Wednesday, August 26, 2015

Photo Edits


Do you wonder how photos look to begin with--straight out of the camera, as they say--and what has been done to them in Photoshop before they are presented as a final product? This is something I enjoy learning about, and I thought maybe you'd be interested in some of my editing choices. I'm no expert when it comes to Photoshop, but it's something I use on a daily basis and I have practiced and researched different editing techniques for years. My style has evolved (often with the trends, I admit), and lately I've become a bit more heavy-handed with different effects, which you may or may not like. (I'm still fairly conservative, though.) There are a million ways to edit a photo, but here's what I came up with this time.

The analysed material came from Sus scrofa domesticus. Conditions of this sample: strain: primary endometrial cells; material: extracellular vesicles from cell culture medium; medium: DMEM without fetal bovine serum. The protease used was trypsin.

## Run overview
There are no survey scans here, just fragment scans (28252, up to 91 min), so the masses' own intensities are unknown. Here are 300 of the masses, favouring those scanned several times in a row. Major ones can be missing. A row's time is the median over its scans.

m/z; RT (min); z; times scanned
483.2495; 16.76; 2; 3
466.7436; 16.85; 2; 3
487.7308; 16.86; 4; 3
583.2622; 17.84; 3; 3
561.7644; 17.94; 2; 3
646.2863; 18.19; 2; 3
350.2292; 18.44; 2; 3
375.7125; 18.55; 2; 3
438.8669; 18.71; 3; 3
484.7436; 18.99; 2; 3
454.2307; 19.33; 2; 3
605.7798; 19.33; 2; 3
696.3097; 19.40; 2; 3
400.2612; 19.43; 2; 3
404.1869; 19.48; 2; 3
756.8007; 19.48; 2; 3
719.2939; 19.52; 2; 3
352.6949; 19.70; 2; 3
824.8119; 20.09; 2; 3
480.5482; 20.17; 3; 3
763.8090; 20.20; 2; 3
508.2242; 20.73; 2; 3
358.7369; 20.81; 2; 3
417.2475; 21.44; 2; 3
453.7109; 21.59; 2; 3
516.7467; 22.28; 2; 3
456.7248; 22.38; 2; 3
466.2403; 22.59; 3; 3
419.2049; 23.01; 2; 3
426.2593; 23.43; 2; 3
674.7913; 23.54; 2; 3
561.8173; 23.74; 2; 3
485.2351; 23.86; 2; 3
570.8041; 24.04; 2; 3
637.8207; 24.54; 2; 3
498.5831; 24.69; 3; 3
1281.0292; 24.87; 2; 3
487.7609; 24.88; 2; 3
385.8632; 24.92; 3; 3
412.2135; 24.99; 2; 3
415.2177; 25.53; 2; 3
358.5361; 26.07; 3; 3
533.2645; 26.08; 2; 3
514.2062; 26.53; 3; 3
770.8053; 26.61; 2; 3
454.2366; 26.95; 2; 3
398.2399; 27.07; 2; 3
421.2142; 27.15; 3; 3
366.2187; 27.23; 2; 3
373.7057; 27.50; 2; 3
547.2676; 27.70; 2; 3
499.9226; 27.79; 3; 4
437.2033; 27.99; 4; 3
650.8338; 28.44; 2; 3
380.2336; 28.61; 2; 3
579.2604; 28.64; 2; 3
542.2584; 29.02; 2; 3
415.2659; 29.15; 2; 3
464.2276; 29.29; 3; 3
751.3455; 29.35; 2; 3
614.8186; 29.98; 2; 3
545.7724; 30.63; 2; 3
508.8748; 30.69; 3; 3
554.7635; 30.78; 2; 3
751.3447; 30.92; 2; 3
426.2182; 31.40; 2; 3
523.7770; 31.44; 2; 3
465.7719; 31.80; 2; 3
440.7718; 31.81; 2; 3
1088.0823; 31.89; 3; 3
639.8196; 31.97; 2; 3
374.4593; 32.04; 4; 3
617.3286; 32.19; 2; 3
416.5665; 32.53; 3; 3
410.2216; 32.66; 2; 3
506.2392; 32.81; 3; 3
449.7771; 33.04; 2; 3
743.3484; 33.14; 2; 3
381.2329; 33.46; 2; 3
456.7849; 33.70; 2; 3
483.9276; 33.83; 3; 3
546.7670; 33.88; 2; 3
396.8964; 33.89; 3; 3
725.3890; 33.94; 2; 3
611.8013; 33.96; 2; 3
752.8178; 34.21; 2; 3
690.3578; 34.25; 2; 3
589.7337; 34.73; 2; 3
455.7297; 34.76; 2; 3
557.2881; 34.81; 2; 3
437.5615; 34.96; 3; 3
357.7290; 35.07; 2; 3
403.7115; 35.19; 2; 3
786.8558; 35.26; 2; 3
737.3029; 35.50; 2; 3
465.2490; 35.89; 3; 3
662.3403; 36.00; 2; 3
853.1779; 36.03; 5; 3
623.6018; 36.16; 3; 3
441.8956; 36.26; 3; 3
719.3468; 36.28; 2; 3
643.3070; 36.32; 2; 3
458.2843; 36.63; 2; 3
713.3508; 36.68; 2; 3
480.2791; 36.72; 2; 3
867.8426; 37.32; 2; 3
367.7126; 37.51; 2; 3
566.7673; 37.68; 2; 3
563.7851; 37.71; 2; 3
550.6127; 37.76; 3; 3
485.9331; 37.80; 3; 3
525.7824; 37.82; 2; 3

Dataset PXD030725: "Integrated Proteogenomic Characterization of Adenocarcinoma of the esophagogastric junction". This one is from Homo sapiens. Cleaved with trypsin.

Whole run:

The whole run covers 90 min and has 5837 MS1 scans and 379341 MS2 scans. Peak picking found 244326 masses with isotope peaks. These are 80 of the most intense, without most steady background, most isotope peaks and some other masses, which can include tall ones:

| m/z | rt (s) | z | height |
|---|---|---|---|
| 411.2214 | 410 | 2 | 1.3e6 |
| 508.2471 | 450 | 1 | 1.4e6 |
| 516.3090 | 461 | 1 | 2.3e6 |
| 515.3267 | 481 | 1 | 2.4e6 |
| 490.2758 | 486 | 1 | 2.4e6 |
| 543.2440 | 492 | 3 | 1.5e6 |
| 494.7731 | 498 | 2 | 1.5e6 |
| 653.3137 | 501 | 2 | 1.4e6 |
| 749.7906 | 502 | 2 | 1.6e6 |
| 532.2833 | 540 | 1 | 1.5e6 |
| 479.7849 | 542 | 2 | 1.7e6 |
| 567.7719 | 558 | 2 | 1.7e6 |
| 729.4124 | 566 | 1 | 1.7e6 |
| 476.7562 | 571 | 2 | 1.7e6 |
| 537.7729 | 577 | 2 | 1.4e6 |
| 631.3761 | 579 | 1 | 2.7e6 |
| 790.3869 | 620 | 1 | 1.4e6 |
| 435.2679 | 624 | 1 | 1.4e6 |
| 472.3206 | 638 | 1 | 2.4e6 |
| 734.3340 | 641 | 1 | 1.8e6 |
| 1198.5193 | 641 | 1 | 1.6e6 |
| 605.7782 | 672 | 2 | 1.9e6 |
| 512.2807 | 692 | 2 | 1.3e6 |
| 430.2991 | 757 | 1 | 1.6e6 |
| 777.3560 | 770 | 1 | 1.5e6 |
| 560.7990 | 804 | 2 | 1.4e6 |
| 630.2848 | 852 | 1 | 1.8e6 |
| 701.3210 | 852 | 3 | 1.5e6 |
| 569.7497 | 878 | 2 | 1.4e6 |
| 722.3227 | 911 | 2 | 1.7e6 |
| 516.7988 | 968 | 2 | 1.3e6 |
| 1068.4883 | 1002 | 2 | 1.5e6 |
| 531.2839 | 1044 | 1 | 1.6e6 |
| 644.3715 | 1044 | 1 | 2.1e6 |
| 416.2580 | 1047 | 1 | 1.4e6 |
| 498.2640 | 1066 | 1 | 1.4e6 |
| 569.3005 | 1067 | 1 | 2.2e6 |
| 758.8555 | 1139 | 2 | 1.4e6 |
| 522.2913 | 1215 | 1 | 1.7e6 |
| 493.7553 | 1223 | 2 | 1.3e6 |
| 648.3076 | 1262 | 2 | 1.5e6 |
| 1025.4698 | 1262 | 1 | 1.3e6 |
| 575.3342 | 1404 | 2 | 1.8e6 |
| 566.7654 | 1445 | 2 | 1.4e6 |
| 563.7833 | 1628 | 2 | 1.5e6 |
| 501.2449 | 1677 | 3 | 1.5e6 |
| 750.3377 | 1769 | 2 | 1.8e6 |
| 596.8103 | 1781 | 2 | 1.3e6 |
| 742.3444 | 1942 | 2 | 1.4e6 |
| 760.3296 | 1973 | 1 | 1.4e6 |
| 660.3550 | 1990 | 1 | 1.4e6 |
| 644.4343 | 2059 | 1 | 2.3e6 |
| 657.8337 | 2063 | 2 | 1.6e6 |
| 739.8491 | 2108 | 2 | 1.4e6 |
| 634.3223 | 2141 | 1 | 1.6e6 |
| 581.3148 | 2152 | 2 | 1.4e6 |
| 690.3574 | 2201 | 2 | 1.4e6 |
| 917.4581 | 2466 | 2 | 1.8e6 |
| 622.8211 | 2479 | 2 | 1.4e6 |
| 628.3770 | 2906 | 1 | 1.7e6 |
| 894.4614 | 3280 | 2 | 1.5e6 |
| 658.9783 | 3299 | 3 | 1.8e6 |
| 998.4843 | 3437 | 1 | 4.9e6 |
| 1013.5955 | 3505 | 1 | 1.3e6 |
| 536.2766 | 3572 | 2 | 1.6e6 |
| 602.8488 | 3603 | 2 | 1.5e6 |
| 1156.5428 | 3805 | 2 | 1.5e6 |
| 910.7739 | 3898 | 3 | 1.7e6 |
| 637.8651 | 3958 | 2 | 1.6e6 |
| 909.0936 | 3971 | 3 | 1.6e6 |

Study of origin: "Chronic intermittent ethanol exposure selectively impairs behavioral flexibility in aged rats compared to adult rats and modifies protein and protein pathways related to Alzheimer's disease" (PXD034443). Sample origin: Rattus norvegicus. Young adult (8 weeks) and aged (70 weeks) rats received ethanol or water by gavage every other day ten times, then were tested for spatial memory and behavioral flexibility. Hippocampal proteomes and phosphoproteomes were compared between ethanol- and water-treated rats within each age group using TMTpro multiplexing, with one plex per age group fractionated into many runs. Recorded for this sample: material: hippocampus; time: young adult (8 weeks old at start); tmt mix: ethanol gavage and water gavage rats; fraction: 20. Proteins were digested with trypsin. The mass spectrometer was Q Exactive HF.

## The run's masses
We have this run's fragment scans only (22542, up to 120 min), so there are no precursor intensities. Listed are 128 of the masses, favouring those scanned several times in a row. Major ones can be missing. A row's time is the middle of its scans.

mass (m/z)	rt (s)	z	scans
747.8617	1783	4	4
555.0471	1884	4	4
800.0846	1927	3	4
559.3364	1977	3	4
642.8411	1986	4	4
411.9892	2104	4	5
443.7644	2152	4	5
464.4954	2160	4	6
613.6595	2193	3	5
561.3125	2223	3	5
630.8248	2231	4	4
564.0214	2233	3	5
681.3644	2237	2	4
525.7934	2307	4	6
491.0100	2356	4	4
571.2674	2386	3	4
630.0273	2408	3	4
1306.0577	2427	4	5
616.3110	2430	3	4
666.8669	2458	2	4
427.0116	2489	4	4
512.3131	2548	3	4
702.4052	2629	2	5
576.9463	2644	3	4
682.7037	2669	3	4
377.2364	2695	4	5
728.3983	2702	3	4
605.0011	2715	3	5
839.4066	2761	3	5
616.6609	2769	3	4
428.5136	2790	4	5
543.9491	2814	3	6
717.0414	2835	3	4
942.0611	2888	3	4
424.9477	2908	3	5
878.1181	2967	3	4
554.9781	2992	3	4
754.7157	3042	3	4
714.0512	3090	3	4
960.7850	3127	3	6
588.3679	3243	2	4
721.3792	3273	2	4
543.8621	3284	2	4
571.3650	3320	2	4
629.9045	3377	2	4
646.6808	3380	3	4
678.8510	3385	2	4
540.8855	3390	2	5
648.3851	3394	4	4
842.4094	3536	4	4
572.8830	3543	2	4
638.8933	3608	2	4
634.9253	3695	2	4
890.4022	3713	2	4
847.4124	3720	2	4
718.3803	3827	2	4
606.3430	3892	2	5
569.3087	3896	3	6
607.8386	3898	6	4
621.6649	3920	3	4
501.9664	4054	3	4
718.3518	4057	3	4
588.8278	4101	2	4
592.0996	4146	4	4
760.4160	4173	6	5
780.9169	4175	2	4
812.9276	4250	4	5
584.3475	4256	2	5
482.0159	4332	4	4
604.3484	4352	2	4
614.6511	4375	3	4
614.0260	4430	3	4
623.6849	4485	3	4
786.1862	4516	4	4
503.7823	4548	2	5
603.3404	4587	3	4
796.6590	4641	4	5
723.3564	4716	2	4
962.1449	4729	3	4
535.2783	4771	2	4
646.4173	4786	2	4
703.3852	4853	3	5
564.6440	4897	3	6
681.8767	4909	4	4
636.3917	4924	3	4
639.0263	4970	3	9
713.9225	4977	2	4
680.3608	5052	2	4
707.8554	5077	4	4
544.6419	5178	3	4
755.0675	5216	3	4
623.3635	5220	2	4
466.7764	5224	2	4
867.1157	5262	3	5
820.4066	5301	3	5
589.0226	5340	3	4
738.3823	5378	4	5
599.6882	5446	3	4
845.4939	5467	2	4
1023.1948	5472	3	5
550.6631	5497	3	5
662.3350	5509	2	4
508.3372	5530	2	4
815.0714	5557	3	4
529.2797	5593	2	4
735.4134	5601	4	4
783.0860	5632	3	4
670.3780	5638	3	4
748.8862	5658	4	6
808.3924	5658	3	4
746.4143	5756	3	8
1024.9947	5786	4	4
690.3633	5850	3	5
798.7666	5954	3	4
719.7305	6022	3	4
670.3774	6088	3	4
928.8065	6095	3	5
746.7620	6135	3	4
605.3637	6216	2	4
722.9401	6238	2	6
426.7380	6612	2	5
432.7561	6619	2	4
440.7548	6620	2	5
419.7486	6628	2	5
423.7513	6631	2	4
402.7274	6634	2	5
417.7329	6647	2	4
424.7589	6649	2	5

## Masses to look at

Instead of one of my own pictures, I'm starting this possible series with a photo taken by my friend Carol. She had mentioned taking photos of her daughters, but was not sure about editing them. I offered to edit her favorite, and then she said I could share the process here with you! Thanks again, Carol!

Now, I'm going to speak a bit of Photoshopese here, so if some doesn't make sense, you can ask or just Google it. ;) Sometime I may explain actions and different tools in their own post, but I'm just going to assume you have some basic knowledge (or don't care either way) and be as concise as possible. (Too late.)


Here's the original photo. It's an adorable picture of her girls with natural expressions and great dresses. I love the color! The composition is good and the lighting is even on their faces. That gives us a good base to work with.